Yes. Bags will easily buckle onto inner tubes. We highly recommend using 2 bags to ensure your contents are dry through rapids and submerges. One primary bag to clip onto your tube and a secondary with your contents placed inside the primary bag.

What does the vinyl feel like?

The vinyl varies between 18oz to 35oz and is made from a similar material as an inflatable raft (PVC vinyl). Most users will notice bags are stiffer than other dry bags available because of the heavier duty vinyl.

What's the difference between 18oz, 22oz, and 35oz vinyl?

The heavier the oz, the heftier it will feel. The base fabric is polyester and the D in 1000D stands for denier which refers to the thread used in the polyester. As you'll notice in the chart below, the heavier oz vinyl enables the bags to have higher tensile strength, tear strength, and abrasion resistance.

Essentially, a 22oz bag will be able to withstand heavy duty usage compared to an 18oz bag.



18oz vinyl 


22oz vinyl

35oz vinyl

Base Fabric (100% Polyester)

1000D x 1300D


1000D x 1300D

Tensile Strength

410 lbs x 410 lbs 

500 lbs x 500 lbs

380 lbs x 380 lbs

Tear Strength 

100 lbs x 100 lbs 

145 lbs x 145 lbs 

270 lbs x 270 lbs

Abrasion Resistance 

400 cycles 

600 cycles 

725 cycles

U.V. Resistance

Not excessive fading after 300 HRS

Not excessive fading after 300 HRS

Not excessive fading after 300 HRS

Cold Crack Resistance

-40° F

-40° F

-40° F


Why does it look like the bags are melted at the seams?

Vinyl is welded using high heat (over 900 degrees Fahrenheit) to weld two pieces of vinyl together to create a bonded seam. This allows the two pieces to form to each other creating strength, durability and reliability along the seam.  We use both a machine to weld and a handheld welder. Welds created by the machine will look nice and clean whereas the hand welded seams aren’t always as neat but will certainly be as reliable.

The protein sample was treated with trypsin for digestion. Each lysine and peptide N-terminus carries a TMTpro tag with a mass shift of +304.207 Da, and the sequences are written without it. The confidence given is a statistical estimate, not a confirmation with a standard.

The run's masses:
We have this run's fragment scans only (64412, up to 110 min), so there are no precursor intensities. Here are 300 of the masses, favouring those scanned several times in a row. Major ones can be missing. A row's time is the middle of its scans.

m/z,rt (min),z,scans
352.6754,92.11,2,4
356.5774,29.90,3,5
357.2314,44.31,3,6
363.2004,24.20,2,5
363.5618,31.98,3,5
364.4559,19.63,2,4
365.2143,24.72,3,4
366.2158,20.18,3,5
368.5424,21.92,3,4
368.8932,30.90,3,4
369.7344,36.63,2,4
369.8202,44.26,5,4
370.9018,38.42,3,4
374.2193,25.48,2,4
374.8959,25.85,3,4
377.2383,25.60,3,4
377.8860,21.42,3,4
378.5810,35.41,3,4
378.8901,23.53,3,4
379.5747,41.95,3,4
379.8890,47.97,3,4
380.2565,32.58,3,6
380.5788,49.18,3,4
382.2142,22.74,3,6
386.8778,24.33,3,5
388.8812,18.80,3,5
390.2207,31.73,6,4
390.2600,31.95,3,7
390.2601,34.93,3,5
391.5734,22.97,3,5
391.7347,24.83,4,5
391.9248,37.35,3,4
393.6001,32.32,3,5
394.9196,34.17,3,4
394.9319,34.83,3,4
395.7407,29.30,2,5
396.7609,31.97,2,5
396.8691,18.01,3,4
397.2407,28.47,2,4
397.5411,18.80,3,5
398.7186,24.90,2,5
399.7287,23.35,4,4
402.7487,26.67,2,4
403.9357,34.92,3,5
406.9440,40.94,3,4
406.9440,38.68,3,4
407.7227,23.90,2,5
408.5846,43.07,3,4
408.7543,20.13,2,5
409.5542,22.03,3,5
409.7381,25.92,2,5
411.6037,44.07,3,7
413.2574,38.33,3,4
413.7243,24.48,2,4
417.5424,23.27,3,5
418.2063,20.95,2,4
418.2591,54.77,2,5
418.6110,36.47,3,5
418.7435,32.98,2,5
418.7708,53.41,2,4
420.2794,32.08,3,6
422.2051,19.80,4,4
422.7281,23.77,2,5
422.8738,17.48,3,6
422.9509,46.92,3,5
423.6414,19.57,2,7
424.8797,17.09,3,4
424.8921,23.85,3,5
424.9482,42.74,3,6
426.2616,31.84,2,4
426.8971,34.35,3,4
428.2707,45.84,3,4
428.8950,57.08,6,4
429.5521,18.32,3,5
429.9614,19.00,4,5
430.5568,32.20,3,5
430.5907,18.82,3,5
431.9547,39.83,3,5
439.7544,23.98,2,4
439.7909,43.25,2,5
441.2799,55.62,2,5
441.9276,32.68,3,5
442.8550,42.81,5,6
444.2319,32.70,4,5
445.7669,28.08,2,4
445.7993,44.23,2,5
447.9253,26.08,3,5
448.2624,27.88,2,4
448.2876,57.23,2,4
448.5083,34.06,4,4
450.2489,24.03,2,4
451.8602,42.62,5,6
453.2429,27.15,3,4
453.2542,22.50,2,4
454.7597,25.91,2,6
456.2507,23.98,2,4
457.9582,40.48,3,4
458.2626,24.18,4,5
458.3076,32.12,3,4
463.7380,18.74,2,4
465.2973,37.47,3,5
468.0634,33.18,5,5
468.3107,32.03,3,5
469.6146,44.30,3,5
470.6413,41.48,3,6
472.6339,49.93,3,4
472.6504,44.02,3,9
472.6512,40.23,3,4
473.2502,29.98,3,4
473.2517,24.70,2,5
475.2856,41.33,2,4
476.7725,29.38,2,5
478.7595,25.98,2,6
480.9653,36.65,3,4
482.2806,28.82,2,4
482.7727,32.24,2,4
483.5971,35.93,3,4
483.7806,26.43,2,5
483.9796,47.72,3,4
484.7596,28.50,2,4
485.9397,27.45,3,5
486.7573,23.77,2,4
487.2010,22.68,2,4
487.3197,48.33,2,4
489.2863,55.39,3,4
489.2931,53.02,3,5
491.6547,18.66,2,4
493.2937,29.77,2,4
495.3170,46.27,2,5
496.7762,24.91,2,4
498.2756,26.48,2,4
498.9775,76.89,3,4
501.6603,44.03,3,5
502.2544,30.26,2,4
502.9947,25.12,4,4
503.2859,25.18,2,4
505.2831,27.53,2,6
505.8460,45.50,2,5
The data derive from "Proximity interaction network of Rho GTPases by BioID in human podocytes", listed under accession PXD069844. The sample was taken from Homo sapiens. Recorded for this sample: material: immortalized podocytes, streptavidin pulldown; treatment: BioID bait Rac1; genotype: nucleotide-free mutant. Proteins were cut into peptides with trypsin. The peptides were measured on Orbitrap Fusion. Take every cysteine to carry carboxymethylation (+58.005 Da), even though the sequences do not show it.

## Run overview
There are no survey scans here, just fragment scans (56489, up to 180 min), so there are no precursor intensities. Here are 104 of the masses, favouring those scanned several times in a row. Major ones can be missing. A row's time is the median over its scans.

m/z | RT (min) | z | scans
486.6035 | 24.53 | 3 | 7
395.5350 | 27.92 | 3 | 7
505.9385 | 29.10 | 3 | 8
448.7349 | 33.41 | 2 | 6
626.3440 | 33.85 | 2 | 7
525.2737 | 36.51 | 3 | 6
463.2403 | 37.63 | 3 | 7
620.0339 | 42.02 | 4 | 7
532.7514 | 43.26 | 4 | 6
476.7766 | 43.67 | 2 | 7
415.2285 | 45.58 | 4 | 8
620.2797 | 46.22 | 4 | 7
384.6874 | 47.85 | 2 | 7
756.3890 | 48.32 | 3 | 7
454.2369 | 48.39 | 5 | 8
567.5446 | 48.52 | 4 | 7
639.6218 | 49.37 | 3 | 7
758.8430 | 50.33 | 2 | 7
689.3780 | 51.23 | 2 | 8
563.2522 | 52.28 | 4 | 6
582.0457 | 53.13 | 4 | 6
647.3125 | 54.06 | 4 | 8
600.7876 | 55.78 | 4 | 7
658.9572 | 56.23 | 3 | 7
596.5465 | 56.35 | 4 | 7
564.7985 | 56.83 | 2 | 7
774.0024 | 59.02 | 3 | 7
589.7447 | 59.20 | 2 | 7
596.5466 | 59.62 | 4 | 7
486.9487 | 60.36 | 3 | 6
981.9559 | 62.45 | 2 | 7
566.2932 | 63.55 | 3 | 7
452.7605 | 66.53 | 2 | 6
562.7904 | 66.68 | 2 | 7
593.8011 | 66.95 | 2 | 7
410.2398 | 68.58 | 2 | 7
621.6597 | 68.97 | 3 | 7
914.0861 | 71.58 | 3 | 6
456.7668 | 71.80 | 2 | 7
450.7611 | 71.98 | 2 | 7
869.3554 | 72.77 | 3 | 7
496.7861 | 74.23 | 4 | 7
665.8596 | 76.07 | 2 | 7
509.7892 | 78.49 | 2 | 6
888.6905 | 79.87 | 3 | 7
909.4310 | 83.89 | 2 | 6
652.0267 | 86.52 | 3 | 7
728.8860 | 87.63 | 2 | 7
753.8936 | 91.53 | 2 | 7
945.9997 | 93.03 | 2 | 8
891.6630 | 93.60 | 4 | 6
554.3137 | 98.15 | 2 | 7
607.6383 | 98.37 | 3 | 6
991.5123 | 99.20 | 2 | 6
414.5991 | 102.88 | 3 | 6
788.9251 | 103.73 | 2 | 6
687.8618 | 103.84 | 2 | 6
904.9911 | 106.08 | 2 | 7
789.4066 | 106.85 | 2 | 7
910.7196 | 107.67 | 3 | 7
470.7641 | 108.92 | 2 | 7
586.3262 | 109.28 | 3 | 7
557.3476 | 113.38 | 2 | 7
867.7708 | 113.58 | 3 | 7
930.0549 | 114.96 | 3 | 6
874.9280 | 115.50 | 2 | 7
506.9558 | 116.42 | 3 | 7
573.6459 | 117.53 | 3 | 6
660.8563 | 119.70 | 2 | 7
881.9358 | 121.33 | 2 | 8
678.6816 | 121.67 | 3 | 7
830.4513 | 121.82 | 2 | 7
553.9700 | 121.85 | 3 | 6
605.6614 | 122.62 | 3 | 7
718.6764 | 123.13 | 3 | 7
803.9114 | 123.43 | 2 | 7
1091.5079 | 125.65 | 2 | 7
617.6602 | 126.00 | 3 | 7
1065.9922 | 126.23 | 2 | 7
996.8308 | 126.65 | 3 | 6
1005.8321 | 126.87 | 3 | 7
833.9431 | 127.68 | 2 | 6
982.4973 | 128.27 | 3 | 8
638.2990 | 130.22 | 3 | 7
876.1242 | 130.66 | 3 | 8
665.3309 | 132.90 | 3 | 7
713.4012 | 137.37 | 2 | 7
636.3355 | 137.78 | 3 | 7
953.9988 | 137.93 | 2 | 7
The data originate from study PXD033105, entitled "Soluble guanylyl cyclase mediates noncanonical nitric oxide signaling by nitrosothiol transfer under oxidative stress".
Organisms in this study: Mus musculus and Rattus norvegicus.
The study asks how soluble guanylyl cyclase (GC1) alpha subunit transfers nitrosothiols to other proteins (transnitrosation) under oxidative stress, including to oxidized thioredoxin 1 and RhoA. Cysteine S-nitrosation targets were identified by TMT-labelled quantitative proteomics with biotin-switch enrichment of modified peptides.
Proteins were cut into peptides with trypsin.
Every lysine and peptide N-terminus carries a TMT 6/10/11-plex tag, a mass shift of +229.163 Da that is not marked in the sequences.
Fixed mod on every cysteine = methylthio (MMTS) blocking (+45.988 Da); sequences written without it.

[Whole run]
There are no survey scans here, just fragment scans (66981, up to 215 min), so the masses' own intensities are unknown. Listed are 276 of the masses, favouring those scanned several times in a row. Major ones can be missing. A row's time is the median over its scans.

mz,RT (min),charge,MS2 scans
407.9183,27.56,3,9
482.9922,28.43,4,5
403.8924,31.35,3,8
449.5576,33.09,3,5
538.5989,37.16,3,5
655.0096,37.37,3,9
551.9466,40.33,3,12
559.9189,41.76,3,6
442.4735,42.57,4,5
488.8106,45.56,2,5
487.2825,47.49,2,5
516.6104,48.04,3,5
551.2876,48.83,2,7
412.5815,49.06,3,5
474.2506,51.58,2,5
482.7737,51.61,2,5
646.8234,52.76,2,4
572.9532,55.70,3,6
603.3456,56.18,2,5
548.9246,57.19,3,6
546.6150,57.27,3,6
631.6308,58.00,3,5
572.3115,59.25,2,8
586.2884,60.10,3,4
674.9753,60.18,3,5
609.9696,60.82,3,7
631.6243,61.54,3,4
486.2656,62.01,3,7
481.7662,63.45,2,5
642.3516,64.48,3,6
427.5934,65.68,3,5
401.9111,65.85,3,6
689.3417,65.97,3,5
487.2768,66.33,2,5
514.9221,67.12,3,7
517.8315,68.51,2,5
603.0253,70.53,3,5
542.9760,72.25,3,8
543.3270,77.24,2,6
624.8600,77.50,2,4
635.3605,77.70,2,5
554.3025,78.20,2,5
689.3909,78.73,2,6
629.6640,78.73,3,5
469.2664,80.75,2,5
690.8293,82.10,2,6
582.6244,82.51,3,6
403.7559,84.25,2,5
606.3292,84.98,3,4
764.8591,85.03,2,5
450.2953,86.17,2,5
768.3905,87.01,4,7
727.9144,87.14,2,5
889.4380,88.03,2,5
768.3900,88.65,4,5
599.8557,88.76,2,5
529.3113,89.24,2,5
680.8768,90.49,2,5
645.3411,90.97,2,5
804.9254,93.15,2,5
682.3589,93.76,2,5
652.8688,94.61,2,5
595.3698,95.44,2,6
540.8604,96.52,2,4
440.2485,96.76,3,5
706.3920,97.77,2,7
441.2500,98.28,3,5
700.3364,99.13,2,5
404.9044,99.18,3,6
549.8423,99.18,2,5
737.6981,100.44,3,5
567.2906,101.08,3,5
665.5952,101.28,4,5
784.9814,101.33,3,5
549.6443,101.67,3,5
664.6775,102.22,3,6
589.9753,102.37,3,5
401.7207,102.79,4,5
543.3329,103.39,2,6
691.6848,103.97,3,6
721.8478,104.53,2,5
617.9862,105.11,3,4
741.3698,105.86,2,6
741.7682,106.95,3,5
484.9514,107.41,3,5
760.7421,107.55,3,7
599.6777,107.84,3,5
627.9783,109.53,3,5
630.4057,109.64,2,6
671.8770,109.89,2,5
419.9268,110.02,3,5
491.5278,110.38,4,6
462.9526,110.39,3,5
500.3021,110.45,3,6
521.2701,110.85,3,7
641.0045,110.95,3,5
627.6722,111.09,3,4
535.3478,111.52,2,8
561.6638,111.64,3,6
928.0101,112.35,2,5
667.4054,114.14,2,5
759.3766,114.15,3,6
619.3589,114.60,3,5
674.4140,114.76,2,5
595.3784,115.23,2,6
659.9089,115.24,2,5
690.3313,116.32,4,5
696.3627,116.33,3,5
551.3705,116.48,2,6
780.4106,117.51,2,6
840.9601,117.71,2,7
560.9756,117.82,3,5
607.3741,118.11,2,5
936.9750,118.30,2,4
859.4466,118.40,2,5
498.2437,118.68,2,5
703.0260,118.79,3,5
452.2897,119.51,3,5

How many inches will I lose after I roll a dry bag?

3-5 inches from top of bag will be compensated from rolling down the bags 3 times.

Why are there patches inside my bag?

Components (handles, D rings, etc.) are welded from the inside out.

Here’s why: First, we welded patches which houses the handles on the outer part of the bag. During intensive testing, we found the outer welded handles do not hold up as well against heavy usage long-term.

By welding and reinforcing handles from inside the bag, it allows extra support when handles are pulled. This creates less tension on the welded seam.

How do I clean my dry bag?

Spray with water and leave opened and outside to dry.

How can I make sure the bags are free of leaks?

The best way we found is to fill the bag with 2-3 inches of water and inspect the seams for any leaks. We recommend doing this before every use to ensure your bag is free of leaks.

What is your return policy?

Our goal is to satisfy our customers, if for any reason you are unhappy with your purchase contact us and we will work with you to make it right.